From education to employment

The Budget could have gone further to ensure funds will drive the right outcomes for the most disadvantaged, says Social Mobility Commission

Social Mobility Commission (@SMCommission) responds to #Budget2021 

In response to the Budget 2021, announced on Wednesday 3 March 2021 by the Chancellor of the Exchequer Rishi Sunak, a Social Mobility Commission spokesperson said:

“This week’s Budget rightly focused on COVID-19 relief to ensure that social mobility does not get worse. While this was welcome, it could have gone further to ensure funds will drive the right outcomes for those hardest hit.

“Bringing work to towns in the North of England could address regional inequalities and will hopefully bring opportunities to new areas. But we would be keen to see this better targeted at deprived communities and clear outcomes to ensure that people in these places benefit.

“Our work has shown that where you are from matters. Disadvantaged young people can earn up to two times more in some areas of the country, even with the same levels of education. For too long, social mobility has been about moving out to move on; we need regional funding policies that give people the choice to stay and contribute to their local towns and cities. National and local government leaders will need to ensure employers, schools and colleges are encouraged to work together so that young people, particularly from disadvantaged backgrounds, have the skills needed to enter and develop in the workforces in their local area.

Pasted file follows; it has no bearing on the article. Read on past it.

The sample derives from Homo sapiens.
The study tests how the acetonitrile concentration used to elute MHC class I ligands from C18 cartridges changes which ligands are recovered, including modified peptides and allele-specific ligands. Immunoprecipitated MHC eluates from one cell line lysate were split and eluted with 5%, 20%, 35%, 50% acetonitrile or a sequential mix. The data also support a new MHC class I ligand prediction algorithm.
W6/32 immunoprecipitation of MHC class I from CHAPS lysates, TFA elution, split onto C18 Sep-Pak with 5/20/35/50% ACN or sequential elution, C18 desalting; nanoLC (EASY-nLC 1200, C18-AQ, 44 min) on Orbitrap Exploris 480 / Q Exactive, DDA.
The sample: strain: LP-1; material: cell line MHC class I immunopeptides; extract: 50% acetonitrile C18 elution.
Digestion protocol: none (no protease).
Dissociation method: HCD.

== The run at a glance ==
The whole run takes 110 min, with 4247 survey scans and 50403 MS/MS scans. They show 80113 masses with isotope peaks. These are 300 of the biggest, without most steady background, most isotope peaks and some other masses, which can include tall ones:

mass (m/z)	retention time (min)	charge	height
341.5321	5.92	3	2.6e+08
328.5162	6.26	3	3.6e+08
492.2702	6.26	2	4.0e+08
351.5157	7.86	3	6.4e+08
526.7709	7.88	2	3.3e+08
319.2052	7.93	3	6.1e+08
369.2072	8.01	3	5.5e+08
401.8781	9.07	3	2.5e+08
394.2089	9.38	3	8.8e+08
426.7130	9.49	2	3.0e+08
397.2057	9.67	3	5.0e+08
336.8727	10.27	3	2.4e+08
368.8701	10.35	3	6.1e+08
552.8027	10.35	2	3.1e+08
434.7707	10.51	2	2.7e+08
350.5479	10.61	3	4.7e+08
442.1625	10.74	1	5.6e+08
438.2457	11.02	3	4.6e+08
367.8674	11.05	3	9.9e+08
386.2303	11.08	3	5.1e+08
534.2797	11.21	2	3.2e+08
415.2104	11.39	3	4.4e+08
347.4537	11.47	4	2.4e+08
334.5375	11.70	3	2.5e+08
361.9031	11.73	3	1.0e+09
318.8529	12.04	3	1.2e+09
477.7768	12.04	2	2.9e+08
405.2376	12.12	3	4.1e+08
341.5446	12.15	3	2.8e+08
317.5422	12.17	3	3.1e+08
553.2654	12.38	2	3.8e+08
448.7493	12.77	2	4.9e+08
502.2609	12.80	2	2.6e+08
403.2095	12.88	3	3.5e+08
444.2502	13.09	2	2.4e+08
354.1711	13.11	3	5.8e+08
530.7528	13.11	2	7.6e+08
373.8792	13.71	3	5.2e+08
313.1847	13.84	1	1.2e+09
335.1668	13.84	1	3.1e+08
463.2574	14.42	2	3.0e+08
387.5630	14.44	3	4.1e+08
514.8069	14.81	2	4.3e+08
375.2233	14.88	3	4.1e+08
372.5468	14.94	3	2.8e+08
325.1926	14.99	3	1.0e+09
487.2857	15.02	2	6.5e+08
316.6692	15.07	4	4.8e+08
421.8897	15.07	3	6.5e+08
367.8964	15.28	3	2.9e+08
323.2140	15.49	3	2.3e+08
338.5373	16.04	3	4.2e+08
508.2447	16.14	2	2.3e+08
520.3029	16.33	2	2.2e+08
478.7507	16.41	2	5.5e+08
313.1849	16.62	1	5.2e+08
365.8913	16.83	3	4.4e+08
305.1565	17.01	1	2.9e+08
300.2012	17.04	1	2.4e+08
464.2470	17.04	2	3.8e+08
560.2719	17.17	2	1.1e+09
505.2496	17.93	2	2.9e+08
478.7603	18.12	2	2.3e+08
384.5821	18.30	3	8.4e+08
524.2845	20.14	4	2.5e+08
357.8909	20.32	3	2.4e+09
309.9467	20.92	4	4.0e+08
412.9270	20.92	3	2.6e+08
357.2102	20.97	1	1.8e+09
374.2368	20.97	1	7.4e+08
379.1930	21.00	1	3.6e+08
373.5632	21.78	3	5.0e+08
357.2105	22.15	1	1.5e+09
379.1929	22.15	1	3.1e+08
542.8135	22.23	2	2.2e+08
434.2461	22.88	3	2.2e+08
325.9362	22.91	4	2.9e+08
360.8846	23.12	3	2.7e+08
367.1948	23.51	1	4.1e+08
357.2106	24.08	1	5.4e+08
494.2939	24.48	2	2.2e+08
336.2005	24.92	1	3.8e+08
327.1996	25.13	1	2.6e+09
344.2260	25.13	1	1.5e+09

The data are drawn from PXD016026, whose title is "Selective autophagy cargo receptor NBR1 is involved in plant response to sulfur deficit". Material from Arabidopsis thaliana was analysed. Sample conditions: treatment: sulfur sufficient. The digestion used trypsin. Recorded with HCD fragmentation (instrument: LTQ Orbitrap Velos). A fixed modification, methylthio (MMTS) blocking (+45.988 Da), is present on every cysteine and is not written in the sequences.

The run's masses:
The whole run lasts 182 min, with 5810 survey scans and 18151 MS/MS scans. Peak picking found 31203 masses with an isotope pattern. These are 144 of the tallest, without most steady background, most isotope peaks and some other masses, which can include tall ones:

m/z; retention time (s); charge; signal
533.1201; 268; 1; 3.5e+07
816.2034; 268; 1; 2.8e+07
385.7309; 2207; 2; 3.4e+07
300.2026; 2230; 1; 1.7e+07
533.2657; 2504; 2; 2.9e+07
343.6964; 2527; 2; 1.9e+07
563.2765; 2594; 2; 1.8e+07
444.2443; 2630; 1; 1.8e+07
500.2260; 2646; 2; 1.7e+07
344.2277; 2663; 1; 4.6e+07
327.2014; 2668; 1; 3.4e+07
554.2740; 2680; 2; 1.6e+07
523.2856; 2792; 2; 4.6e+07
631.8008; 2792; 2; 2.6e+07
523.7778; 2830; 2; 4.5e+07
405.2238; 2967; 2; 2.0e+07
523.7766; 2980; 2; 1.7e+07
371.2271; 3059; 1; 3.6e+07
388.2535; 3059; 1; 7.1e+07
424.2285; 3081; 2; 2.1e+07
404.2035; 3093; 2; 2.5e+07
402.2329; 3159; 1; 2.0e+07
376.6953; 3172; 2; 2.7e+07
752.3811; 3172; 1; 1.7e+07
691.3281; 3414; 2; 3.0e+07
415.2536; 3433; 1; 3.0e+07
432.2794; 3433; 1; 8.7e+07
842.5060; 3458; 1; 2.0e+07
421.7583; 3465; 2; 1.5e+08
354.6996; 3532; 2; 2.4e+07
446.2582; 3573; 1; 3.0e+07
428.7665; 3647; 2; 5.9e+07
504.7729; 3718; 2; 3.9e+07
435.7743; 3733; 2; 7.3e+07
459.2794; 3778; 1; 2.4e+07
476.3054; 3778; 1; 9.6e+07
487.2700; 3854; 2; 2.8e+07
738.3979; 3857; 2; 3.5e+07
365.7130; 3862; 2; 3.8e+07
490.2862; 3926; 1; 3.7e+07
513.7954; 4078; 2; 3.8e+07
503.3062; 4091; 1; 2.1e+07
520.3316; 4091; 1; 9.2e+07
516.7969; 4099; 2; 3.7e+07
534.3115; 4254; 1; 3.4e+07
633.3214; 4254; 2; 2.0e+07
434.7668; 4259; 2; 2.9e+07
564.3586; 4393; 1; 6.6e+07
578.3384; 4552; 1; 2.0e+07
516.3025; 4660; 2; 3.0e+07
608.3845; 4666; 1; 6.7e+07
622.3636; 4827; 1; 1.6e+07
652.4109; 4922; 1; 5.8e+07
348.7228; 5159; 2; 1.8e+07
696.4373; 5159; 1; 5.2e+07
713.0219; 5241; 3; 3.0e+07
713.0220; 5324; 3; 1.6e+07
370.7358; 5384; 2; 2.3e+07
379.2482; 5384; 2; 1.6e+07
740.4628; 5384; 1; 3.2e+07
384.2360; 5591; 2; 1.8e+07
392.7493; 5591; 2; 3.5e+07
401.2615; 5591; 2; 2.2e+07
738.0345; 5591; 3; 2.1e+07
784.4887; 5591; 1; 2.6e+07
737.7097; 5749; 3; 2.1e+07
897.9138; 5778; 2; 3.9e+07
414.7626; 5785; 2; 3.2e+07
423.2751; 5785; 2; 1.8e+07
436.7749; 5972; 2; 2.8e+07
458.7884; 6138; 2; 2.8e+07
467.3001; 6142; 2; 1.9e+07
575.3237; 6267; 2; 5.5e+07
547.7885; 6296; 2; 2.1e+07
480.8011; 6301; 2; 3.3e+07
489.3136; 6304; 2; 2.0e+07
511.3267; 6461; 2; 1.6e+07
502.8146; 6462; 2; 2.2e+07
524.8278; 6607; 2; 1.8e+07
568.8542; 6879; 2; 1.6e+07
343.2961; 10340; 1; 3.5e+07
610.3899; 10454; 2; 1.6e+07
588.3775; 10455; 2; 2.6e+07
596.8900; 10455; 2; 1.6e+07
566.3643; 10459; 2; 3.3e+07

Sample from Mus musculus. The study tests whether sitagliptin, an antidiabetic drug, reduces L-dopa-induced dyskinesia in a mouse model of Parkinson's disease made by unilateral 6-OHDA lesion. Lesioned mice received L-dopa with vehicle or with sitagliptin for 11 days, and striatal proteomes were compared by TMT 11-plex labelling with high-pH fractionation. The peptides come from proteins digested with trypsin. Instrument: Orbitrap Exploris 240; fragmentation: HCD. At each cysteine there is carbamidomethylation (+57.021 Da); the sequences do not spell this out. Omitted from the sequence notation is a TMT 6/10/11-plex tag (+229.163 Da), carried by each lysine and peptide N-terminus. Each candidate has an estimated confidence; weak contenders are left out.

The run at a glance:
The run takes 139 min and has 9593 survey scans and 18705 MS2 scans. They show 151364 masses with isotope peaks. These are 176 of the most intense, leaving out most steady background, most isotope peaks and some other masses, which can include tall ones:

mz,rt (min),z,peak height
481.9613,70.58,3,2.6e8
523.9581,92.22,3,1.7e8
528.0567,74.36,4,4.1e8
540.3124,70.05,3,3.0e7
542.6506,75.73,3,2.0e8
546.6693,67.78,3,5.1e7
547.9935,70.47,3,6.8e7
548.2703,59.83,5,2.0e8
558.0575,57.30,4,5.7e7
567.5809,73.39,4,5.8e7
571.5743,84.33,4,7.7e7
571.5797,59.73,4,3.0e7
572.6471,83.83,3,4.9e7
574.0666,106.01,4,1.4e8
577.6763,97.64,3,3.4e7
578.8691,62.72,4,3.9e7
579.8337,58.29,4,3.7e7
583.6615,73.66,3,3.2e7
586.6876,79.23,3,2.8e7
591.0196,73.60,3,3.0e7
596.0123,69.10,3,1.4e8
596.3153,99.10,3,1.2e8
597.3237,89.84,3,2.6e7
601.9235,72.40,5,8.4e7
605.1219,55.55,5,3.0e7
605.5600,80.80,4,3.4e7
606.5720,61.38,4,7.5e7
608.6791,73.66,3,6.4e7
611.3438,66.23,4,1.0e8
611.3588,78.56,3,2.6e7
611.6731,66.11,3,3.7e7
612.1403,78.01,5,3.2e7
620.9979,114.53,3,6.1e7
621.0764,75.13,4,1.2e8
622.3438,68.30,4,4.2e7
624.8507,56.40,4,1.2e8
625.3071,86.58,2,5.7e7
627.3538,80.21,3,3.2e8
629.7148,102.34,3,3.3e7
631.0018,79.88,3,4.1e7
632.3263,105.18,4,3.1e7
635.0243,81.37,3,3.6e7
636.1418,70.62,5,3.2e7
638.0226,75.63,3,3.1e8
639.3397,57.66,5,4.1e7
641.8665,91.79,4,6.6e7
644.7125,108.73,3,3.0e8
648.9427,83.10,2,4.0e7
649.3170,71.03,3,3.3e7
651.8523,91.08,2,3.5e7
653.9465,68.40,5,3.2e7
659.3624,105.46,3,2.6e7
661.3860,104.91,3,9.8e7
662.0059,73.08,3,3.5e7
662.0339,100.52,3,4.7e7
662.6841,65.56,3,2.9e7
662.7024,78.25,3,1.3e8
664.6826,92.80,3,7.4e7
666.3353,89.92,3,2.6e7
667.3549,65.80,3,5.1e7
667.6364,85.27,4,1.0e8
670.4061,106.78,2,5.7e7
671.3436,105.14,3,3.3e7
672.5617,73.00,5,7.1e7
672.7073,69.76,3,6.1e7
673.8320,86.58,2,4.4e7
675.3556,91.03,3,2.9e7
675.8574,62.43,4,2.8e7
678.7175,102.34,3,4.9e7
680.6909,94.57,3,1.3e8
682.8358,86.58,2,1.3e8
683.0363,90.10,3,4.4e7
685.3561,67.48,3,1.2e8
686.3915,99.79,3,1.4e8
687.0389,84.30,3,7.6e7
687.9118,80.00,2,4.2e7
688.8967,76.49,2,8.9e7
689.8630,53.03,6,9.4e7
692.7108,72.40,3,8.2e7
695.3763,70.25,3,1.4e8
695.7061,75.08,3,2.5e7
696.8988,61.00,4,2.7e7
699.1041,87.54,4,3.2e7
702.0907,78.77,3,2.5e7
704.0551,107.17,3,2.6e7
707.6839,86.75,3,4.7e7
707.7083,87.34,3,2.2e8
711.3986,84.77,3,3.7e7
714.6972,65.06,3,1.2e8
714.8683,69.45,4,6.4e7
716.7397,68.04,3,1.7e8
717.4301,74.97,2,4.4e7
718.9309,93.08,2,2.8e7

“It is therefore positive that the Chancellor of the Exchequer’s introduction of an additional £126 million for traineeships to help people aged between 16–24 is a positive step to giving young people work placements that will give them the best start to their careers. We were also glad to see a continued focus on apprenticeships; however, it is unclear how this funding will ensure those who need access to apprenticeships the most will benefit.

“While we welcome the extension of the £20 uplift to Universal Credit and other measures aimed at helping those who have been hardest hit by COVID, we hope to see more focus on socio-economic inequalities in the Autumn statement. The poor and the young will suffer most from an economic downturn – they need to be put at the heart of every policy and financial decision the government makes in the coronavirus recovery plan.”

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